Today I am publishing how to do the same test using Excel. This has to be done manually step-by-step, as Excel does not have a Data Analysis tool of function to do this test. The same result is obtained - here's the video:

After a sudden burst of creating three new videos, that's it for a while as I am starting holidays from tomorrow. I will be on the lookout for new stats test to cover as I plan on adding some more to my modules next year.

Monday, June 25, 2018

Woodenbridge World War I Memorial Park

1,192 men and women from my native County Wicklow lost their lives in World War I - I did not know this. While leaving the Woodenbridge Hotel after a lovely lunch with my Mum and Dad last Saturday I noticed a sign for a memorial park which is about 50 metres from the hotel. It is located beside the River Aughrim and also on part of the old railway line that ran between Avoca and Shillelagh. The Stonehenge themed format of granite slabs lists the almost 1,200 people from each town and its surroundings in Wicklow, including 12 names from our native Carnew. Many surnames, like Doyle and Byrne, feature on nearly every slab - so many families in Wicklow were affected by the war. My Dad was deeply focused on the familiar names from families that he knew in the Tinahely, Carnew, and Shillelagh areas. Although he was born just 13 years after the war ended, names such as Noblett, Doran, Dowse, and Somers are very familiar to him.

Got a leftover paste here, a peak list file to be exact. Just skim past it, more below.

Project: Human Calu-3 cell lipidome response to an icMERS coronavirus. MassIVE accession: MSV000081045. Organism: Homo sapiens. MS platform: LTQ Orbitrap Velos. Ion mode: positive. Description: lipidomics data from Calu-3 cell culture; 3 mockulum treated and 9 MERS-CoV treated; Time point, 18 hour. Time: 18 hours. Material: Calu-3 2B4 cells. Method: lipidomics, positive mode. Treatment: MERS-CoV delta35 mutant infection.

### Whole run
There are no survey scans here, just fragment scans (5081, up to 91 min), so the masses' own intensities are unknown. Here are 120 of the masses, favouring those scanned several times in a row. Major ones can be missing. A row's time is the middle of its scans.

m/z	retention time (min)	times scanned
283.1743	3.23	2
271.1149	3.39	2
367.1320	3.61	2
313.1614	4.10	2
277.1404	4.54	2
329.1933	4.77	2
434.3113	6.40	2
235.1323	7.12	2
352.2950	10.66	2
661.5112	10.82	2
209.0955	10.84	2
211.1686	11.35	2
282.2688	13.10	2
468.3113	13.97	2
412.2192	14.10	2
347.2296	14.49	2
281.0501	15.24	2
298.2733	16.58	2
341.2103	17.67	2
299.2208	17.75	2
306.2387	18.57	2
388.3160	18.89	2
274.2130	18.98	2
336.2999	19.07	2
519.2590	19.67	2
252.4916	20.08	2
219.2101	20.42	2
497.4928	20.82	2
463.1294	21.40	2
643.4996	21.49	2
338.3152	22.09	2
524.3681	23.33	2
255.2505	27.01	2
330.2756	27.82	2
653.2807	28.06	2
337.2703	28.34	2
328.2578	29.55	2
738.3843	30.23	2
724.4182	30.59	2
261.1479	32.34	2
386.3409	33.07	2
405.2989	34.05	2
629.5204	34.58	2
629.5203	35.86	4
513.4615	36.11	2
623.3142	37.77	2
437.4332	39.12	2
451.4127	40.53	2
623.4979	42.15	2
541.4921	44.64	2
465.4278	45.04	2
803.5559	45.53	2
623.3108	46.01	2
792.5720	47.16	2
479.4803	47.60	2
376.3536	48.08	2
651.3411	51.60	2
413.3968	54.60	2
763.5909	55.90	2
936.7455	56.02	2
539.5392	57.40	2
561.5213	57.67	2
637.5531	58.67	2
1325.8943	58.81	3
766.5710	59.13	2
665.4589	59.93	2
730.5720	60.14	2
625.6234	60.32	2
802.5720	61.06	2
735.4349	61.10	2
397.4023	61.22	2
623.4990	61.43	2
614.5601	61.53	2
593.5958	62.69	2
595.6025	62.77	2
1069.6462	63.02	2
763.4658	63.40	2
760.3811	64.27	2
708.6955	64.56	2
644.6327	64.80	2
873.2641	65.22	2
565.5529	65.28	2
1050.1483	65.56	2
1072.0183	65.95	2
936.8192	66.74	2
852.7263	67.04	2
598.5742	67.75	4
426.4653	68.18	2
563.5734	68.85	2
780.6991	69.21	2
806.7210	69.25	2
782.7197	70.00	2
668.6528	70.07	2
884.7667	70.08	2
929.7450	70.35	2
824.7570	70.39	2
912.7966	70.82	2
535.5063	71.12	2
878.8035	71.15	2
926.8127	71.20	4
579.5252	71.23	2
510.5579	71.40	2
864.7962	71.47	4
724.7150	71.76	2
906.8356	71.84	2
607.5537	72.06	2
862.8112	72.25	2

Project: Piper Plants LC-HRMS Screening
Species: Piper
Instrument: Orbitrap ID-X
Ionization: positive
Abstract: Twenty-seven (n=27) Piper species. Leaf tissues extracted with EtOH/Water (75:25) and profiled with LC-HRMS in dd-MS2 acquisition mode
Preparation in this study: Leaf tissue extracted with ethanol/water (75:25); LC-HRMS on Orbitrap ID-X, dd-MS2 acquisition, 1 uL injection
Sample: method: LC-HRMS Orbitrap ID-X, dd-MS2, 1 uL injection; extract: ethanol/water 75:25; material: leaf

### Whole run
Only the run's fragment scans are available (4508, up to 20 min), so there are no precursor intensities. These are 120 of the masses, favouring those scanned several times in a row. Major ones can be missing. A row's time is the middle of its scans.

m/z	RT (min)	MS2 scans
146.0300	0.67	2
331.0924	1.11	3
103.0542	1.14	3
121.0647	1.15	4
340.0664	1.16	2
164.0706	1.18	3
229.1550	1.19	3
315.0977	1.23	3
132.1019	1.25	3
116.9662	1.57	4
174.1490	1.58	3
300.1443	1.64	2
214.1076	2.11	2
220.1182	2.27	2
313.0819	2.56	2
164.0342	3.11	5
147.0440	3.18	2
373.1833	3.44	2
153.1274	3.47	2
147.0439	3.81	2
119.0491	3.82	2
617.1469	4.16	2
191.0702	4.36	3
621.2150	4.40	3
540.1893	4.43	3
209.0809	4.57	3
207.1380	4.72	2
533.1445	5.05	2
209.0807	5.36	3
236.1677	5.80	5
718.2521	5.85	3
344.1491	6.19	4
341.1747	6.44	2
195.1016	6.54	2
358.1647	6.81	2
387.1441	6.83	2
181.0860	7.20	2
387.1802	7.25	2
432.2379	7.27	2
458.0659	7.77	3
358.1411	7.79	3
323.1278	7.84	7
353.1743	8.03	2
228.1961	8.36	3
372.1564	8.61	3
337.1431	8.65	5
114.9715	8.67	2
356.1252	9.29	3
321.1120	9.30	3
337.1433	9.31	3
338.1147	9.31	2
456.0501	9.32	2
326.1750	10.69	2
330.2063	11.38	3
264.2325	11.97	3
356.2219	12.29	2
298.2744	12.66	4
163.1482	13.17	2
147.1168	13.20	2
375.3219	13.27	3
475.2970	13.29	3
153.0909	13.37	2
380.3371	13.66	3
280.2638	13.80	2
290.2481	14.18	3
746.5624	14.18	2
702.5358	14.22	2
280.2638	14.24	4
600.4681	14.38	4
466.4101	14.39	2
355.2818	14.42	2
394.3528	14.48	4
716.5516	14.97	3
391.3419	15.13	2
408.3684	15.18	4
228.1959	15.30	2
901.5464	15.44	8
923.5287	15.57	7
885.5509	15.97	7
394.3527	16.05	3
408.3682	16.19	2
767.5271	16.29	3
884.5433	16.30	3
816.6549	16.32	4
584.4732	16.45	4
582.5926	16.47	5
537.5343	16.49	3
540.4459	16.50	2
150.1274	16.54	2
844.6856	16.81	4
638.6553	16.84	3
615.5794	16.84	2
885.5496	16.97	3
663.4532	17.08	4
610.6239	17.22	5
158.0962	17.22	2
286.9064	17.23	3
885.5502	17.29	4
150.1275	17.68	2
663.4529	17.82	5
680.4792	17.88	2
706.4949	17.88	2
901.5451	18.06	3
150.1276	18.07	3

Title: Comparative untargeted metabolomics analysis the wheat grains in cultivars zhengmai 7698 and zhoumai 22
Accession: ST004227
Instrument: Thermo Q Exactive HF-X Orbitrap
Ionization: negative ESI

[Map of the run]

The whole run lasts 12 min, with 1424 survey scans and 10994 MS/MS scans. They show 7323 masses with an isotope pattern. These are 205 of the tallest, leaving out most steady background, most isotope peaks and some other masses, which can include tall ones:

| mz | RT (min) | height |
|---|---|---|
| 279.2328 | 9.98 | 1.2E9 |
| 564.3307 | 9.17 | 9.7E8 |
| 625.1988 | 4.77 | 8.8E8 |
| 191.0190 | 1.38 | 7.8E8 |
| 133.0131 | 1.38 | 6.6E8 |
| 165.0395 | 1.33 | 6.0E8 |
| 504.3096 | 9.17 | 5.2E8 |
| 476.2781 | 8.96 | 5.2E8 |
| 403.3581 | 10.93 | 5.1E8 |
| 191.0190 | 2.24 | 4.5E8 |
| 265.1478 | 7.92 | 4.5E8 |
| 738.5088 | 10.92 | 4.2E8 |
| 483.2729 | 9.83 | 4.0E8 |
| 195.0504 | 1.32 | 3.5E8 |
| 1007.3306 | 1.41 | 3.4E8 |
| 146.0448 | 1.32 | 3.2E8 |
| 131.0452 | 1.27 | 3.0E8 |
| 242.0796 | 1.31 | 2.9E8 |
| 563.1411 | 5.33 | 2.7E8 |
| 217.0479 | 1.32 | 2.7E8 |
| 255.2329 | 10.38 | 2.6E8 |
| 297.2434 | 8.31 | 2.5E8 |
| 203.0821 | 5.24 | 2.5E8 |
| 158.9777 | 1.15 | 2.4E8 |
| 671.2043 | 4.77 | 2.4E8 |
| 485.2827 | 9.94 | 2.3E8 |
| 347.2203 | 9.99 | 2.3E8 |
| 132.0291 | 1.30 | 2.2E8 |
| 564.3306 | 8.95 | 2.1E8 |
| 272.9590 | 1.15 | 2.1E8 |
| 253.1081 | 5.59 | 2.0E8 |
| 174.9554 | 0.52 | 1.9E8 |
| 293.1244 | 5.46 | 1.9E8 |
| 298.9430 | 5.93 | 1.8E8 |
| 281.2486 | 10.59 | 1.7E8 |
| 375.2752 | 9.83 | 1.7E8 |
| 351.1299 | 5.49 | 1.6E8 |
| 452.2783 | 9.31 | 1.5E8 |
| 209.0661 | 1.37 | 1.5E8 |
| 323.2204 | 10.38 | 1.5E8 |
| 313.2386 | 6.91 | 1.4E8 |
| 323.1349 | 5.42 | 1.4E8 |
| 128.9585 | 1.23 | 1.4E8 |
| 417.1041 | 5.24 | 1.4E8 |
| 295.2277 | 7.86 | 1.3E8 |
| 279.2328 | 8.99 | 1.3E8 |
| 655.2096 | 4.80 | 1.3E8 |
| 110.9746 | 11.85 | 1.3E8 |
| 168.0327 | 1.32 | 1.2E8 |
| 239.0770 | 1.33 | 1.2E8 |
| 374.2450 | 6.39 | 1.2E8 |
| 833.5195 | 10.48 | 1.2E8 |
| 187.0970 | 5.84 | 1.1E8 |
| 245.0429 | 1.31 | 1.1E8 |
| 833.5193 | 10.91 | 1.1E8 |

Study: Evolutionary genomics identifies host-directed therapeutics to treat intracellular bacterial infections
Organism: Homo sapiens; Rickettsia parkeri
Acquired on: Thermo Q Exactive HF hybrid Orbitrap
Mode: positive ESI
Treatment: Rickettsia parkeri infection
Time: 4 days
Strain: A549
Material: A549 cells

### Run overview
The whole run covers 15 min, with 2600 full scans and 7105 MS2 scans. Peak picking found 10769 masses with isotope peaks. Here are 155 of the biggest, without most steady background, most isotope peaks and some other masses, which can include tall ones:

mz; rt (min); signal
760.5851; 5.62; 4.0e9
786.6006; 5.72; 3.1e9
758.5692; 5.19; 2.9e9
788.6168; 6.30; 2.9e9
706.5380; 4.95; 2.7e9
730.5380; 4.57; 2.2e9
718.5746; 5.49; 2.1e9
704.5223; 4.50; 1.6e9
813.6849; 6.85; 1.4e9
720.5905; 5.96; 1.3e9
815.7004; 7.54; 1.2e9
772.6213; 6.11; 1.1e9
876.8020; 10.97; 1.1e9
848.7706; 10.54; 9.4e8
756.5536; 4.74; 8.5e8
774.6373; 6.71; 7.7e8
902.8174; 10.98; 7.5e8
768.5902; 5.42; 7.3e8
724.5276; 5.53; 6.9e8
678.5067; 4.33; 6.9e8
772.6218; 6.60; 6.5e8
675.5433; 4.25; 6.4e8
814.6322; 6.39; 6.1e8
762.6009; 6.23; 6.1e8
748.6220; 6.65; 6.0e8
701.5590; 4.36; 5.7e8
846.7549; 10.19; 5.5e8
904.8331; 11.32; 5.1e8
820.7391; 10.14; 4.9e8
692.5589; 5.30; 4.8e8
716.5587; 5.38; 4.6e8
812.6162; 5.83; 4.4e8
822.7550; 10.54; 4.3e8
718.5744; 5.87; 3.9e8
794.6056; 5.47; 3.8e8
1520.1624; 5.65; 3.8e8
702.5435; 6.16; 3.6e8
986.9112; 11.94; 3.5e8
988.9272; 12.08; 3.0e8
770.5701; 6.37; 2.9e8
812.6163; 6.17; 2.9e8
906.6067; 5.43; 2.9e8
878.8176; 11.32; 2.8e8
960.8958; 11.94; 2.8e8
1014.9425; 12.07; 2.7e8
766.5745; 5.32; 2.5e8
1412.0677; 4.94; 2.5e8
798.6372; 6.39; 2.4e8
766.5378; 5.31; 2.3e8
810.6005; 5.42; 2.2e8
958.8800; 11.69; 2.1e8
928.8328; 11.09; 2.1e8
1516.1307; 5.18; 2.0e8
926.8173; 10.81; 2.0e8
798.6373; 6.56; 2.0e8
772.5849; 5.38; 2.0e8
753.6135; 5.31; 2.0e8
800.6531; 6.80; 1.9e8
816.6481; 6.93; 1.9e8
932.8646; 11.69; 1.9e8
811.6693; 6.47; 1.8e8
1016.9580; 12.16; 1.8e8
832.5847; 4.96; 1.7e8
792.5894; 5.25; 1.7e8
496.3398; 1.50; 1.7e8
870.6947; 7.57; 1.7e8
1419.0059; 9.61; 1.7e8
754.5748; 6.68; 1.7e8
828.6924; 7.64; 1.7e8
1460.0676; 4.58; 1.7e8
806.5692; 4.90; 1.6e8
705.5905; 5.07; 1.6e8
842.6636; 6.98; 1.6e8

In the peaceful setting of this memorial garden in Woodenbridge it is hard to feel the horror of the war. Woodenbridge is also the setting of a famous speech when on Sunday 20th September 1914, John Redmond (leader of the Irish Parliamentary Party) urged Irish men to join the British army in the belief that it was for the common good. Little could he have thought that many of those who answered his call would die facing German and Turkish bullets. 1,192 dead Wicklow people (almost one for every day of the war which lasted 1,564 days) is a terrible toll undoubtedly repeated in every county in Ireland.  

My Dad was also interested in the location of the railway line, which he remembers taking in the 1930s and 1940s before it closed. In the photos below you can see the remains of a bridge over the River Aughrim, and some walls on either side of the river are still standing. The railway line opened on 22nd May 1865, but closed for passenger and goods traffic on 24th April 1944. It was finally closed altogether on 20th April 1945. The section from Woodenbridge to Aughrim however remained open until 1953 - part of it today has been redeveloped as a walking route called the "Tinahely Railway Walk".

Friday, June 22, 2018

How To... Calculate Spearman's Rank Correlation Coefficient (By Hand)

It's been a while (four months) since I published a new video on YouTube. My latest one, published today, is a statistics video showing how to calculate a correlation coefficient  - the technique used is based on Charles Spearman's rank-based test. A correlation coefficient tells us the strength (or weakness) of the relationship between two variables. If the data are normal you can use the Pearson's R, but if not - a non-parametric test such as Spearman's should be used.